*George H. Hoff, Rank PVT., Company F., Unit 114 IL. US INF., Residence TALLULA, MENARD CO, IL., Age 19, Height 6' Hair DARK, Eyes GRAY, Complexion DARK, Marital Status SINGLE, Occupation BLACKSMITH, Nativity TRENTON, MERCER CO, N. J., Joined When AUG 11, 1862, Joined Where TALLULA, IL., Period 3 YRS., Muster In SEP 18, 1862, Muster In Where SPRINGFIELD, IL., Muster Out AUG 10, 1865, Muster Out Where SPRINGFIELD, IL., Remarks CAPTURED AT GUNTOWN MISS JUN 10, 1864.

Doctor Whitfield, surgeon of the prison, was here called in to examine the prisoners, to see if he was physically disabled to make a march, and testified that he is capable of making a march any distance and "not at all incapacitated from his wound."
Prisoners recalled: I did not know a single man engaged in the plot, but said that I would remain in prison 122 days before I would inform on the mutineers, if I knew.

Arrest - *Patrick Ponsonby, G, Thirteenth Illinois Infantry: About 8 o'clock the night of the riot I was sitting on my bunk when one of the men came to me and asked if I knew anything about the break they intended to make that night. I told him that I did not, and that it would be very foolish as I once broke out of prison at Meridian and afterward gave myself up, knowing I could not make our lines. Miller was the name of the man who asked me if I knew anything about the plot. The next morning I was awakened by men crying out "He will not steal another blanket." Shortly after I heard some one calling for 100 men. So far as I could see there was no responses to the call, but many of the prisoners cried out, "Lay down." About ten minutes afterward a Confederate officer came to the door of the prison with a cannon and demanded of the prisoners the guns. Was told that Captain Hanchett came into the prison as a citizens, but heard that after the riot he changed his citizens' clothes said that he was a captain in the U. S. Army. It was the prevailing opinion of the prisoners that Captain Hanchett was a captain in the U. S. Army and that he was the instigator of the mutiny.

*Patrick Ponsonby, Rank PVT., Company G. Unit 13 IL., US INF., Residence ST CHARLES, KANE CO, IL., Age 22, Height 6' ½, Hair LIGHT, Eyes LIGHT, Complexion LIGHT, Marital Status SINGLE, Occupation COOPER, Nativity LIMERICK, LIMERICK, IRELAND. Joined When JUN 6, 1861, Joined Where DIXON, IL., Period 3 YRS, Muster In JUN 6, 1861, Muster In Where DIXON, IL., Muster Out JUN 2, 1865, Muster Out Where SPRINGFIELD, IL., Remarks CAPTURED AT MADISON ALA 17 MAY 1864.

Witness - George Stoneman, recalled: I know Martin A. Becker; saw him running about the prison and calling for 100 men; attention drawn to him by his cries for men. This was after it had been announced that the guards had been captured. Becker said, "The guards have all been mugged - and my God, boys, ain't you going to stand by me?" (Identified Becker under arrest as the man.) Prisoner said, "Lay down; did you never see a crazy man?" and did not manifest a disposition to join him. Becker went to the back part of the prison and I saw no more of him. Thompson Hanson told me that Becker was one of the instigators of the mutiny. I was informed that only twenty men attacked the guards and that they depended on other joining the. I know James Morrison; I saw him before the men were ordered back by Confederate officers, running from the front entrance with a gun. This was before 100 men were called for. Shortly after leaving the entrance two men turned off to the right and went down the dead-line, and Morrison moved in the direction of the privy. This the last I saw of him. I know Osmond F. Foster; did not see him the night of the disturbance; I saw him after and he told me that "we got up a plan before in which a large number were engaged, and before the time occurred some one turned traitor and the scheme was abandoned. This time we thought it best to have only twenty." Foster admitted to me that he was a participator. I know George H. Hoff. Did not see him on the night of the riot; he told me the next morning that there was a major - general in there who got up the mutiny. Said he knew who the mutineers were, but that he would stay in prison 122 days and fast before he would give any information. Did not say that he had anything to do with it. I know Patrick Ponsonby; was sitting on a bunk with Thompson Hanson and Posnonby passed; Hanson pointed to him and remarked, "There is a man who was engaged in the mutiny."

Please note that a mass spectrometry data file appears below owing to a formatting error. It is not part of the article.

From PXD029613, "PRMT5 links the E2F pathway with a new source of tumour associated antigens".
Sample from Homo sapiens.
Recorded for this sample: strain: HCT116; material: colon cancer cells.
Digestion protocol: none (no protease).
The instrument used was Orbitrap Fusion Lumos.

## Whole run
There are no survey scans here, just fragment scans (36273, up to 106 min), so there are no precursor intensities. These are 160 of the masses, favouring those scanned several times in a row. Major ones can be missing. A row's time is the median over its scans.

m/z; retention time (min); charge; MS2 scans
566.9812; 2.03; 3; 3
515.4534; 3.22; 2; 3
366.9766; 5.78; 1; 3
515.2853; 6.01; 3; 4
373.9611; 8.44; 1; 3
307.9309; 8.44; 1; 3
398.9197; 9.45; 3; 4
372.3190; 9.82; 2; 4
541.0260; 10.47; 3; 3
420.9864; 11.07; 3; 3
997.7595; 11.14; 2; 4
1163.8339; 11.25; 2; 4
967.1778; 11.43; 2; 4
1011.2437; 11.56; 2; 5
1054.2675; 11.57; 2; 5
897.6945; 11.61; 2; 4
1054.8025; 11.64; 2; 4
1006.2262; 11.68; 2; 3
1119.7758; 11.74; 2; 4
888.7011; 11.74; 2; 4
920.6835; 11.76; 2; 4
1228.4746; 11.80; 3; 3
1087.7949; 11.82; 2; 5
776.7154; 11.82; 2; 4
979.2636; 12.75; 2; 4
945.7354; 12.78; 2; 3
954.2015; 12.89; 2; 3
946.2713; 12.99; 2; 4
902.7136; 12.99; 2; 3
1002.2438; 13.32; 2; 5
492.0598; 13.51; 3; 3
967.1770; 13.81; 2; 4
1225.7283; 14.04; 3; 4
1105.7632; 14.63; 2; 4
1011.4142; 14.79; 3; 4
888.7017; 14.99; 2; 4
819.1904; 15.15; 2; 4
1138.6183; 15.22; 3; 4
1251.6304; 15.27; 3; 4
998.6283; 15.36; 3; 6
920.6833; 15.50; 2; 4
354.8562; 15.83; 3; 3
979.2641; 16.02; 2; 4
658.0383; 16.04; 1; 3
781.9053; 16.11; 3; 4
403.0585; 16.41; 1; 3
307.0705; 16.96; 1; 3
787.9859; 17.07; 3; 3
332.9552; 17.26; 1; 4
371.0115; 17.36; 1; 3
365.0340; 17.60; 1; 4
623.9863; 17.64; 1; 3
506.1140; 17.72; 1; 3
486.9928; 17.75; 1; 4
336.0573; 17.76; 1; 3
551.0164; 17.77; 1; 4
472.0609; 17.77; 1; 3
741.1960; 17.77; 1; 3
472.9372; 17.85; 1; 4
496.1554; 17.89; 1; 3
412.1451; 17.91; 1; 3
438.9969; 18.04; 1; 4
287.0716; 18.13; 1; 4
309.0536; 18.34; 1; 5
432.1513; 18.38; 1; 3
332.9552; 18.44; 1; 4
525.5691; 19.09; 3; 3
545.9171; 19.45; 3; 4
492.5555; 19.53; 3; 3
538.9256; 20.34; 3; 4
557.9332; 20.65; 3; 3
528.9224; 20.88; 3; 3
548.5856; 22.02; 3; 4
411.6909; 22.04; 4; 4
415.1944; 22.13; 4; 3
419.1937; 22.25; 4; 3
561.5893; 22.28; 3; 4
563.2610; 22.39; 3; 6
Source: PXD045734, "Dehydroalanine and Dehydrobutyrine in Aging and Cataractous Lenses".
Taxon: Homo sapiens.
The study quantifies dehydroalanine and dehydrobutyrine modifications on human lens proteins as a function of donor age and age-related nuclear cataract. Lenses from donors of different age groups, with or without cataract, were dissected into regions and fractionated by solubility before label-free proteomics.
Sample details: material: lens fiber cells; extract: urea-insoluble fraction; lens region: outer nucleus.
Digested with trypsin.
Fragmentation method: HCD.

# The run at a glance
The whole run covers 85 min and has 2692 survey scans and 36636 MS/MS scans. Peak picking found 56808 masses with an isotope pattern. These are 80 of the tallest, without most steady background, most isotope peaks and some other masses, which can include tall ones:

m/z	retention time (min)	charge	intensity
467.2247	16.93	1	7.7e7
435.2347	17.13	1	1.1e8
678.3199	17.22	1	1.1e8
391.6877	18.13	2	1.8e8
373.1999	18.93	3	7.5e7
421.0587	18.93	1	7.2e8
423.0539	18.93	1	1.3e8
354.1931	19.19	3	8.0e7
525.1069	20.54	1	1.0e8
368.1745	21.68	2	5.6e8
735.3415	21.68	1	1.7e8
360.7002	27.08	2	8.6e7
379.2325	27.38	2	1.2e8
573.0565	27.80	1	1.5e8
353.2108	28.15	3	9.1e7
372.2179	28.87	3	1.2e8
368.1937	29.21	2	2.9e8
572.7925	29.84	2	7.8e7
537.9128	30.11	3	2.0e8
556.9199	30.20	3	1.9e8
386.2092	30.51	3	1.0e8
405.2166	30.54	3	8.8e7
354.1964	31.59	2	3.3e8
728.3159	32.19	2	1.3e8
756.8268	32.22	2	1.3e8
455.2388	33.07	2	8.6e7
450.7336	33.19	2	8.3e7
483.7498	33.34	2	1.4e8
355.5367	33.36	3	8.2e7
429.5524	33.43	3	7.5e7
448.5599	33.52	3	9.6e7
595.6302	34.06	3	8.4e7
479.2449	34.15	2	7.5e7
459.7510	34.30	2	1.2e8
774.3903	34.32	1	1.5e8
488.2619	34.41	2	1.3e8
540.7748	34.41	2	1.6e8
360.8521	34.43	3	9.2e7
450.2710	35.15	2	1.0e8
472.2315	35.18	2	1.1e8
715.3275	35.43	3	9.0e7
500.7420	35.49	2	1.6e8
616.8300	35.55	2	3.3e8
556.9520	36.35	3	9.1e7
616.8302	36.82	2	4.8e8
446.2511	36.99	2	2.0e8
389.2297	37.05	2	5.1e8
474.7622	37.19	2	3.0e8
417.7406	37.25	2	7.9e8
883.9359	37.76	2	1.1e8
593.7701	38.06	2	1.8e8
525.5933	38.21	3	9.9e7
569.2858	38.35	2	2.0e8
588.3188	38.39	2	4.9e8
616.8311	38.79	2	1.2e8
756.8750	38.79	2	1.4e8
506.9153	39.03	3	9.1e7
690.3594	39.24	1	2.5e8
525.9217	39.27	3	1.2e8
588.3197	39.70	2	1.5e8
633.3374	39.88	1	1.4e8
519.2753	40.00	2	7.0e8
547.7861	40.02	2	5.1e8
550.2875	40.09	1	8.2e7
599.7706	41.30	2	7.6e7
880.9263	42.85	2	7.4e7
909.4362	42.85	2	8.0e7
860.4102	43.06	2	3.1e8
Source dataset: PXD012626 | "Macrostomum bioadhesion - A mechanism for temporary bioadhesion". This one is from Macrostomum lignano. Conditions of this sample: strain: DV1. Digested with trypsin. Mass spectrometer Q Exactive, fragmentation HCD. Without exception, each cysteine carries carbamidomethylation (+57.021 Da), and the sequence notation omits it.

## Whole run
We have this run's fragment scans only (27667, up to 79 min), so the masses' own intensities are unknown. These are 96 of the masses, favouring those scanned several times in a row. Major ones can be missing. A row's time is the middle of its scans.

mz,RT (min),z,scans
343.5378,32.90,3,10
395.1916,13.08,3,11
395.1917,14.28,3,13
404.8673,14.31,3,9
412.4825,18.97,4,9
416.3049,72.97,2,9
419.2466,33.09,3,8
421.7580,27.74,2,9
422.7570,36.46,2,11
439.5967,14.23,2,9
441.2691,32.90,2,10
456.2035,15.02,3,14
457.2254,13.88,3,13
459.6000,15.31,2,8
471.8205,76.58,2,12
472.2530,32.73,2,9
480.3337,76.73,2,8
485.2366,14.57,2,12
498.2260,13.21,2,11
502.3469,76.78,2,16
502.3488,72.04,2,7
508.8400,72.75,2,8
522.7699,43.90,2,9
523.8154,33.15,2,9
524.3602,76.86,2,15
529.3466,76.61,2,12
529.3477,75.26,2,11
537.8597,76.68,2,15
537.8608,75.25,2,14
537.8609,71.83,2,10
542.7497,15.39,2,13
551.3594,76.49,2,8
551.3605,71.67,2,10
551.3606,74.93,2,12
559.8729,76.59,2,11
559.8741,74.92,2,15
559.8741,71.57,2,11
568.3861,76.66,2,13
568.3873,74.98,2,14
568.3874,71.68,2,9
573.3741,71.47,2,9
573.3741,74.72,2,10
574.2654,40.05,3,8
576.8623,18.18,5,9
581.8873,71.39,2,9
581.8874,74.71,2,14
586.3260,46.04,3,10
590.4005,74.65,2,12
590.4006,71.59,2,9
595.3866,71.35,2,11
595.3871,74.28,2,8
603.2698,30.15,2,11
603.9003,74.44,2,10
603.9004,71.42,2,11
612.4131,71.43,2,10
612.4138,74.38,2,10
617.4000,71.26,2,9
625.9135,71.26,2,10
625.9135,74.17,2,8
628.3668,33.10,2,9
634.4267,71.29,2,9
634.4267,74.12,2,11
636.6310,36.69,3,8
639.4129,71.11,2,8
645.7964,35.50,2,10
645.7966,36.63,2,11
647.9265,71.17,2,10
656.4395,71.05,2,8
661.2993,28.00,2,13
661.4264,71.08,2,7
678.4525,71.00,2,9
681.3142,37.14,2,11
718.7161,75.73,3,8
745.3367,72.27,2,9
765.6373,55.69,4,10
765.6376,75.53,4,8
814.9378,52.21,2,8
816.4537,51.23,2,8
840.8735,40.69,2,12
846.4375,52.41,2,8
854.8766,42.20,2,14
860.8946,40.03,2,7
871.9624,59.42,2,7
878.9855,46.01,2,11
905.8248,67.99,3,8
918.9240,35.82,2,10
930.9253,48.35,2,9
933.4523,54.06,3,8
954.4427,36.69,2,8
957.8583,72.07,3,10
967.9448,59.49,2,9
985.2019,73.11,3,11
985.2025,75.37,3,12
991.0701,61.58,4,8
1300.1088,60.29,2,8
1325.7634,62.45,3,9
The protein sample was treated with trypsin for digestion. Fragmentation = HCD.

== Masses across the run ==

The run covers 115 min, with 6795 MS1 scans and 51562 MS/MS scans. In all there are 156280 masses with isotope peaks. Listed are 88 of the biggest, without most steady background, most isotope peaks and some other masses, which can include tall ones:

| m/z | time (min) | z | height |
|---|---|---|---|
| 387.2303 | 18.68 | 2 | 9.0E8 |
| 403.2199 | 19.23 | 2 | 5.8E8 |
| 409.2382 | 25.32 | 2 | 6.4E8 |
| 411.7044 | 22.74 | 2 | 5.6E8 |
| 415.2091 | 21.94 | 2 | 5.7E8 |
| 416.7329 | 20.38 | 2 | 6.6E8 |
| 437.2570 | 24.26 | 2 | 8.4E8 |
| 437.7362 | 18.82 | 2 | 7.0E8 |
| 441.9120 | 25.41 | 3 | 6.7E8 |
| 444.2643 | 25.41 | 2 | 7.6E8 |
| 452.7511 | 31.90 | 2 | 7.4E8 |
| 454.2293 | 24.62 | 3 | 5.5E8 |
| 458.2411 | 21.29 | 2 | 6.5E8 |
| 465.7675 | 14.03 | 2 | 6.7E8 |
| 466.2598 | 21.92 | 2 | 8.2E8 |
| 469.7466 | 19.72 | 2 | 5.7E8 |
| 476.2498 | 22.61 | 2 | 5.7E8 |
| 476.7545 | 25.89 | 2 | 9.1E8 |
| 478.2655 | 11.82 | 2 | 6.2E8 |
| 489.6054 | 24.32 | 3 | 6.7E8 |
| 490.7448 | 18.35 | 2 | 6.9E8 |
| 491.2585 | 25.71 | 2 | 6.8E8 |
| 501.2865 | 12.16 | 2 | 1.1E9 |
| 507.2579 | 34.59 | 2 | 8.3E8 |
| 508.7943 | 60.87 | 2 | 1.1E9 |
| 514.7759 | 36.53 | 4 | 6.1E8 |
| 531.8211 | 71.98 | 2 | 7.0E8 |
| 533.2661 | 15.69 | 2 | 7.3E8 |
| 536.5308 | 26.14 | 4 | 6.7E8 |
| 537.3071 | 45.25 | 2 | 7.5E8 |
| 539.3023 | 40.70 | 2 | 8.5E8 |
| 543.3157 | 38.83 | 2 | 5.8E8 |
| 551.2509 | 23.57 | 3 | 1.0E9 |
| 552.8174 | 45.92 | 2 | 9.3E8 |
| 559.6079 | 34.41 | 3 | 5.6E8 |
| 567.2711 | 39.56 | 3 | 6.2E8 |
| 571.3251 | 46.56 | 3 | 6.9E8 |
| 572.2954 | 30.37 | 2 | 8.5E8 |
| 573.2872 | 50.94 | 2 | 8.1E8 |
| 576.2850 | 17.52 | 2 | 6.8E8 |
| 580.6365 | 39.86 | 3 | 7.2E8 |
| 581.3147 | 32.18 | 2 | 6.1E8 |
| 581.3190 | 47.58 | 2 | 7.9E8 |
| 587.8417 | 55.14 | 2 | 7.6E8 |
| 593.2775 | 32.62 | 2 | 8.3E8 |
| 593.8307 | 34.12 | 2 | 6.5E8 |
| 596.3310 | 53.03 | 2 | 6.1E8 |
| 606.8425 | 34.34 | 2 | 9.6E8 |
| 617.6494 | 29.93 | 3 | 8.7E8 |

Captain, Commanding Prison.